PTSD, or Post-Traumatic Stress Disorder
is a cognitive disorder that can affect people as a result of traumatic events - leading to depression, mood swings, and other symptoms. It affects millions of people from all walks of life. People involved in traumatic events such as wars, terrorist attacks, robberies, car crashes, etc. can be affected by PTSD. Events such as family trauma can cause PTSD as well. In general, the duration of the illness varies from person to person. It has a tremendous effect on the mind, which could then translate to psychosomatic symptoms, which is the manifestation of psychological distress as physical symptoms. Contrary to popular belief, it is not just soldiers that are affected by PTSD, but millions of civilians as well.
The disorder can be debilitating for many people, and it is imperative to provide our care and support to those facing this challenge.
There are various symptoms associated with PTSD. These symptoms can affect people of all age ranges and have different levels of severity. There are two main categories of symptoms: psychological and psychosomatic. These symptoms can affect different people in different ways. Psychological symptoms are symptoms that affect the mind, like depressive thoughts or anxious thinking patterns. Psychosomatic symptoms, as previously mentioned, affect the body as a result of psychological stress. Common examples of PTSD symptoms are (ADAA):
Re-experiencing the trauma mentally
Seeing it in dreams, visions, hallucinations, etc.
Instinctive fright or fear when recollecting the event
Avoidance of related places, things, people, etc.
i.e. if the traumatic event took place in the park, one with PTSD might avoid the park
i.e. if the traumatic event involved a vehicular collision, one’s PTSD might be triggered by seeing cars or other vehicles
Inability to sleep or relax, maintaining a tense state of being
Persistently intense feelings
Blame (self or others)
Disinterest in daily activities
Disinterest in activities one used to enjoy previously
A decrease in social participation
Inability to recollect specific details pertaining to the traumatic events
Engaging in self-destructive or rampaging behavior as a method to cope with mental struggle and/or to forget the traumatic events
Post-Traumatic Stress Disorder can affect almost anyone and in almost any manner.
However, certain populations may experience some symptoms at a higher frequency than others. Asian populations, for example, have been shown to face a greater degree of psychosomatic symptoms (Letters to Strangers). Psychosomatic symptoms can be very troublesome to deal with, because there is no apparent medical cause for their appearance in terms of bacterial infection and viral infection, but rather due to an underlying mental health issue. Cultural stigma can further lead psychosomatic symptoms to remain unresolved for years. The traumatic experiences that people may have faced can also lead them to face psychosomatic problems in the future.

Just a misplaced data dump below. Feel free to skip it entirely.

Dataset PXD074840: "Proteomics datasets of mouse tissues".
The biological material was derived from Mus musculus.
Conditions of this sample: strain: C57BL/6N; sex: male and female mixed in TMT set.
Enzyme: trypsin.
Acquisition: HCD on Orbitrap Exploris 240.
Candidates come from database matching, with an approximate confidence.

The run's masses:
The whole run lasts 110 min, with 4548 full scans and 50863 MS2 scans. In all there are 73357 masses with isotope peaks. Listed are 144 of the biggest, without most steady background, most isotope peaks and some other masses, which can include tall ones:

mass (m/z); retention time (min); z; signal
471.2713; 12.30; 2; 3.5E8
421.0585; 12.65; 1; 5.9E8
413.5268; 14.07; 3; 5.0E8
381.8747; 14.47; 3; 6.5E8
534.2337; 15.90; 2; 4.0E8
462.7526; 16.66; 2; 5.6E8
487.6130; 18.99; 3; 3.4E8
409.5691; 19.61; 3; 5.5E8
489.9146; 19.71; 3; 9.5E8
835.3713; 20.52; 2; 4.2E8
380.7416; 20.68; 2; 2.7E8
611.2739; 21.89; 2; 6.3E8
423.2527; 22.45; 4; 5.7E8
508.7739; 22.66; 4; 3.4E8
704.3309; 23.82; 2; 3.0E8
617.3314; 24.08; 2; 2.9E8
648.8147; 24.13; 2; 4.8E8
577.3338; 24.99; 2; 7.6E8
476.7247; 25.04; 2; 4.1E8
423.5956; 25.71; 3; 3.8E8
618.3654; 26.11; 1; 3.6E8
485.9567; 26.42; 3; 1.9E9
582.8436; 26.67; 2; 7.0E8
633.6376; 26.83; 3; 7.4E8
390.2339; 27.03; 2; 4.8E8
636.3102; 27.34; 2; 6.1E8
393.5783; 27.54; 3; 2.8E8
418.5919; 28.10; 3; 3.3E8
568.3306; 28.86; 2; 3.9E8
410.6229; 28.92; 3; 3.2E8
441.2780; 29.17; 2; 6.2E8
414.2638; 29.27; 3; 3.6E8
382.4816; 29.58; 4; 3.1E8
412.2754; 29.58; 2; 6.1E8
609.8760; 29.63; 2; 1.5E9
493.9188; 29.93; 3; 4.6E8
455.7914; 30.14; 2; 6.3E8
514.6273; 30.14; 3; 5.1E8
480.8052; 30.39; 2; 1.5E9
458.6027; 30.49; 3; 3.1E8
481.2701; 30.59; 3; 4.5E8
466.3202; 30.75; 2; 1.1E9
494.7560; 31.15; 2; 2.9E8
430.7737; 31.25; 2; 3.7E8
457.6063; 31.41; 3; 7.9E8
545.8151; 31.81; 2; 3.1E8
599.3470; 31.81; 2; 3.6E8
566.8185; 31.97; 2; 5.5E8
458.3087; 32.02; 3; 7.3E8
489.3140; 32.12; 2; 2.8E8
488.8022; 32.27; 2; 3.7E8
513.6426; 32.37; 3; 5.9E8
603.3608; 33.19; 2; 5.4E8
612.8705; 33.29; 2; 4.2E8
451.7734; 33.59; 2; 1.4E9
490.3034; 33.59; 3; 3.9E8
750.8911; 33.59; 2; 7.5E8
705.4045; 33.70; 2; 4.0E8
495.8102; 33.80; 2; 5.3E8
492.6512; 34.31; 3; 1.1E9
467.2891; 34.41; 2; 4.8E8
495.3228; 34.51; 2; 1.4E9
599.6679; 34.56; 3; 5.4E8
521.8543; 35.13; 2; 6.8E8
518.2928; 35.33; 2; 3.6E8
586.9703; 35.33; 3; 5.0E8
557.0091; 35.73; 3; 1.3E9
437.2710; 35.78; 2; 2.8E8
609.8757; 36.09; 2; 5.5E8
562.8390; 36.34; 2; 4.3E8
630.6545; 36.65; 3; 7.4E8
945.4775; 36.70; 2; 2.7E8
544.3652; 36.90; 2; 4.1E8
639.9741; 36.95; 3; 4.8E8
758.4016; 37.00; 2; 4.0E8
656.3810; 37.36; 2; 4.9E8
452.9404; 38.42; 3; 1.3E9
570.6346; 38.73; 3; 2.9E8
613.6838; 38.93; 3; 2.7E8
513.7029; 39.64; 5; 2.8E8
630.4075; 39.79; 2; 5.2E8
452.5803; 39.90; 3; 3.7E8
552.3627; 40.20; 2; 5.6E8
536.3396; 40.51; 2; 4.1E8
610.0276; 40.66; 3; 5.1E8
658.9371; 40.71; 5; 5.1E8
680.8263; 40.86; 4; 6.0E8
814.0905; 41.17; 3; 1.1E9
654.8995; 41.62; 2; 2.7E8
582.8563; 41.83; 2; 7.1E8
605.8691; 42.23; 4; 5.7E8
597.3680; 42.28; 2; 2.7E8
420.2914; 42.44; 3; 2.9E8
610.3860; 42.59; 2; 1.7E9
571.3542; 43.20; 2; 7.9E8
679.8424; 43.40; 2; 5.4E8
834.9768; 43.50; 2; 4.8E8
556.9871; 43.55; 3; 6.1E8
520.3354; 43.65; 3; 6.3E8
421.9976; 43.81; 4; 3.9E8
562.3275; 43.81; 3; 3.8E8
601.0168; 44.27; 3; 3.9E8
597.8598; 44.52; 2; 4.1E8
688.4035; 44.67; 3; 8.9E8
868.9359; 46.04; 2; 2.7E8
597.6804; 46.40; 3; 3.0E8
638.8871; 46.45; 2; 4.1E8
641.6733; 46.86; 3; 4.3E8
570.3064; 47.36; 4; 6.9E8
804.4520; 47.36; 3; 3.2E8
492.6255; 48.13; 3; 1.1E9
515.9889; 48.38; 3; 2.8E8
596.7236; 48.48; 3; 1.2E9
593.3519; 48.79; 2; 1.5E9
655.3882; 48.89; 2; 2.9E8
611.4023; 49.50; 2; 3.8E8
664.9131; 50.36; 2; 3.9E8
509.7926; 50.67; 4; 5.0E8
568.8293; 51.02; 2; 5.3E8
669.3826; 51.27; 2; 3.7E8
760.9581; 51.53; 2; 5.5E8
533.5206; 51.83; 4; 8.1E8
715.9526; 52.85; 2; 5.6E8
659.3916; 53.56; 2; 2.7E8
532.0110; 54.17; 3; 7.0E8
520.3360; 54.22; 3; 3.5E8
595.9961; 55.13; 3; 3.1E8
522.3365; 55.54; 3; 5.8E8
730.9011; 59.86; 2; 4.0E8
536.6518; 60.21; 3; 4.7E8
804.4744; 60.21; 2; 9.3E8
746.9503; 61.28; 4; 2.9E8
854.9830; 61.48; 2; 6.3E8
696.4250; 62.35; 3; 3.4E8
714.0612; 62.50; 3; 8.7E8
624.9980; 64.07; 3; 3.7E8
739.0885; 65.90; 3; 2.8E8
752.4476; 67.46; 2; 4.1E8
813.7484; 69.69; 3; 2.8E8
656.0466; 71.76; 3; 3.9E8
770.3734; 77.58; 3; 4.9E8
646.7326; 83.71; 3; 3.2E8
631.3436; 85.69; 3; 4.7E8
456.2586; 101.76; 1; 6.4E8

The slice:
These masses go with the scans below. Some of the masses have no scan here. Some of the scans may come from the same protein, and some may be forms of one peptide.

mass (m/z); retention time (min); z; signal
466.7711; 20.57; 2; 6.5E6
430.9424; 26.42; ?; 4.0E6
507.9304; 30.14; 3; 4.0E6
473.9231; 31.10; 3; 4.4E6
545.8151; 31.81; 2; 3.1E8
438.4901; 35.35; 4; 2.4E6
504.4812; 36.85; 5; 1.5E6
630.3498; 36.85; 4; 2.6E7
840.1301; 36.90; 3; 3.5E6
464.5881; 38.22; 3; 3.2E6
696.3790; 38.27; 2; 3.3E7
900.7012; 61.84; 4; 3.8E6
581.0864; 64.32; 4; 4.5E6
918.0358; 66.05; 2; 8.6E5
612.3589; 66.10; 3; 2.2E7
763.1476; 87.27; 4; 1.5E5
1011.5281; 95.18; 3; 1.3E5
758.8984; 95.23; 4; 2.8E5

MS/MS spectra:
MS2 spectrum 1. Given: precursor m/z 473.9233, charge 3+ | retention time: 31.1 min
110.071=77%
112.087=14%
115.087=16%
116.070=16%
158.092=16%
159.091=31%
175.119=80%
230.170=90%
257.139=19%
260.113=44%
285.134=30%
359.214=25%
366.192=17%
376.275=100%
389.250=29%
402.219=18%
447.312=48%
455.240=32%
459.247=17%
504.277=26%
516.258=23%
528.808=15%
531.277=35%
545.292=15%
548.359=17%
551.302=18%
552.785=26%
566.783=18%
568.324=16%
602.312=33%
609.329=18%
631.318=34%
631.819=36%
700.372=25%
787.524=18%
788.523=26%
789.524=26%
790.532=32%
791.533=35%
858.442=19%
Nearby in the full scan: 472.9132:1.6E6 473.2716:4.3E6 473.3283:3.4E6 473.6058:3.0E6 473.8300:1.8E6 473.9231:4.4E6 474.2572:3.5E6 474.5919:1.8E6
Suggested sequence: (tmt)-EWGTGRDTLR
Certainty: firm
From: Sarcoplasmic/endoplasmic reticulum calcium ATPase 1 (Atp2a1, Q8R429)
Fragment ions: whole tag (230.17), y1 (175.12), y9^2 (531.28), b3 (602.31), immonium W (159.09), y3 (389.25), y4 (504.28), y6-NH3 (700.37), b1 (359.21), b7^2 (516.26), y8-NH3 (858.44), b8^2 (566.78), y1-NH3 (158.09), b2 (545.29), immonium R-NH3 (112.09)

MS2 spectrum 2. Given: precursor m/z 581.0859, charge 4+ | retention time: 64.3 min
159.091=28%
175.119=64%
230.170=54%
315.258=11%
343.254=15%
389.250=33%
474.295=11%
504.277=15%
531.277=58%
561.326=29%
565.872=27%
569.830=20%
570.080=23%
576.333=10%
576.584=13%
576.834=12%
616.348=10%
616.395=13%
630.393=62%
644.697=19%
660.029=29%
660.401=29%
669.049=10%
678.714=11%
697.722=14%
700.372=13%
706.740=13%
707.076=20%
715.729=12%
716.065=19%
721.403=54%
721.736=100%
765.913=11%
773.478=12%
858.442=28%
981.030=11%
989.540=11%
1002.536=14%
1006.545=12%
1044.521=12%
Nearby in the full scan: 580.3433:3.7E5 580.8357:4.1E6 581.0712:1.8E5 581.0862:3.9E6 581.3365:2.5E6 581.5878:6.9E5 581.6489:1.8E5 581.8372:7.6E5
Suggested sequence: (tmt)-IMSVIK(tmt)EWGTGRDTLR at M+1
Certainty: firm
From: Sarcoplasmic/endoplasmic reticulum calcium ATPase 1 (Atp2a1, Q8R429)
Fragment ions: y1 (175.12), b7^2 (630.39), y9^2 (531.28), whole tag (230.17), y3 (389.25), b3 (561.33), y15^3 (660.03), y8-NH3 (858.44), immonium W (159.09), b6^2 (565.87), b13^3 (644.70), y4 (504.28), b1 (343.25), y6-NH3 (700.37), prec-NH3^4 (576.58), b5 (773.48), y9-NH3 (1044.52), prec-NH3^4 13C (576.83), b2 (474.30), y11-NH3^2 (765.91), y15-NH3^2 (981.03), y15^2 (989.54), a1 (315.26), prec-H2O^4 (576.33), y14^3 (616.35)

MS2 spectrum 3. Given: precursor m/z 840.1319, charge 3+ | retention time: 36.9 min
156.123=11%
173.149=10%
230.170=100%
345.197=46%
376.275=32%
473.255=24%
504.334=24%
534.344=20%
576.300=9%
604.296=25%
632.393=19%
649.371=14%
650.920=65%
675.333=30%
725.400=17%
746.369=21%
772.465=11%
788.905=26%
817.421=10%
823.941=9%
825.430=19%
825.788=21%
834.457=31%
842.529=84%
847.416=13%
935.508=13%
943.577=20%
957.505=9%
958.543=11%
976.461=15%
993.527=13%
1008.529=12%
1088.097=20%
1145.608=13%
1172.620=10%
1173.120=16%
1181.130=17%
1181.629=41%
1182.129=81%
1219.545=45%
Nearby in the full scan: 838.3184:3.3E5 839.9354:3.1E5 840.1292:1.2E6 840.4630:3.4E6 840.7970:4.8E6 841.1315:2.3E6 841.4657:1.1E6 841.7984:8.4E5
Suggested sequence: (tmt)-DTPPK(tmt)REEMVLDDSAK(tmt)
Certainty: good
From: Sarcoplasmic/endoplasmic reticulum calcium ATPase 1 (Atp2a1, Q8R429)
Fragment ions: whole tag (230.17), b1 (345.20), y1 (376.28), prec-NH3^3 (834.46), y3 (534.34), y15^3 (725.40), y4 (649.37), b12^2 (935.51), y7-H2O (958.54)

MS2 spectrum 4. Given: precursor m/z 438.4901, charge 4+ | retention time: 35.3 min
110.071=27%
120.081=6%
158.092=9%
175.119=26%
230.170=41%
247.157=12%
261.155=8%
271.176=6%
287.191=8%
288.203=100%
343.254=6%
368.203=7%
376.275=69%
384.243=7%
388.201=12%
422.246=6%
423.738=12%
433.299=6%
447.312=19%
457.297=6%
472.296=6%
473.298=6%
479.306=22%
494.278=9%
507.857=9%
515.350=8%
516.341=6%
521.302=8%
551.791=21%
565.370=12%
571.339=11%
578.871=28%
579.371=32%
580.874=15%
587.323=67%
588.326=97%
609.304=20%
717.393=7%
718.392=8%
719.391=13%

For example, if a soldier returns from the war, they might develop hypersensitivity and hypervigilance due to the nature of the battlefield and the mental scars it left on the soldier. This is due to PTSD from witnessing gunfights and other events during their deployment. However, a soldier might also feel continuous joint pain after returning home. This is because of the psychosomatic influence of the battlefield: as the soldier continuously felt the recoil of a weapon, they developed a psychosomatic symptom of shoulder pain due to the PTSD from being in the battlefield. Domestic violence and other traumatic events can also influence the development of psychosomatic symptoms. Therefore, PTSD can lead to a variety of symptoms, both psychologically and physically.
There are also various triggers that can set off different symptoms. Recurring dreams of the event, for example, can occur without a trigger. However, seeing something one associates with the traumatic event (such as the car from a car crash, for example) can set off different symptoms such as hypervigilance. Managing one’s reaction to triggers is therefore an integral part of dealing with PTSD. By decreasing one’s exposure to triggers, one can mitigate one’s PTSD -
but it is equally important to ensure that triggers don't become crutches.
Of course, not everyone is affected in the same way by PTSD. Children and adults often react differently, for example - potentially due to differences in maturity level. On one hand, children may forget how to speak, wet the bed (despite knowing how to use a toilet), reenact the traumatic event repeatedly, or become excessively clingy with adults (NIMH). They react much differently compared to adults who tend to suppress memories of the traumatic event. Adults are also more likely to avoid places, people, or things that remind them of the event instead of actively demonstrating the exact details of the particular event.
PTSD can be treated
through the use of mental therapy with a psychologist or certain medicines (antidepressants, relaxants, etc.). Getting treatment is in one’s best interest and is covered by most health insurances. Living through a traumatic event can be immensely mind-altering. But rest assured that no one is in this fight alone: 13 million Americans deal with PTSD every day (Sidran Institute). As people continue to speak out about PTSD, there are good reasons to
hope for a better and better future.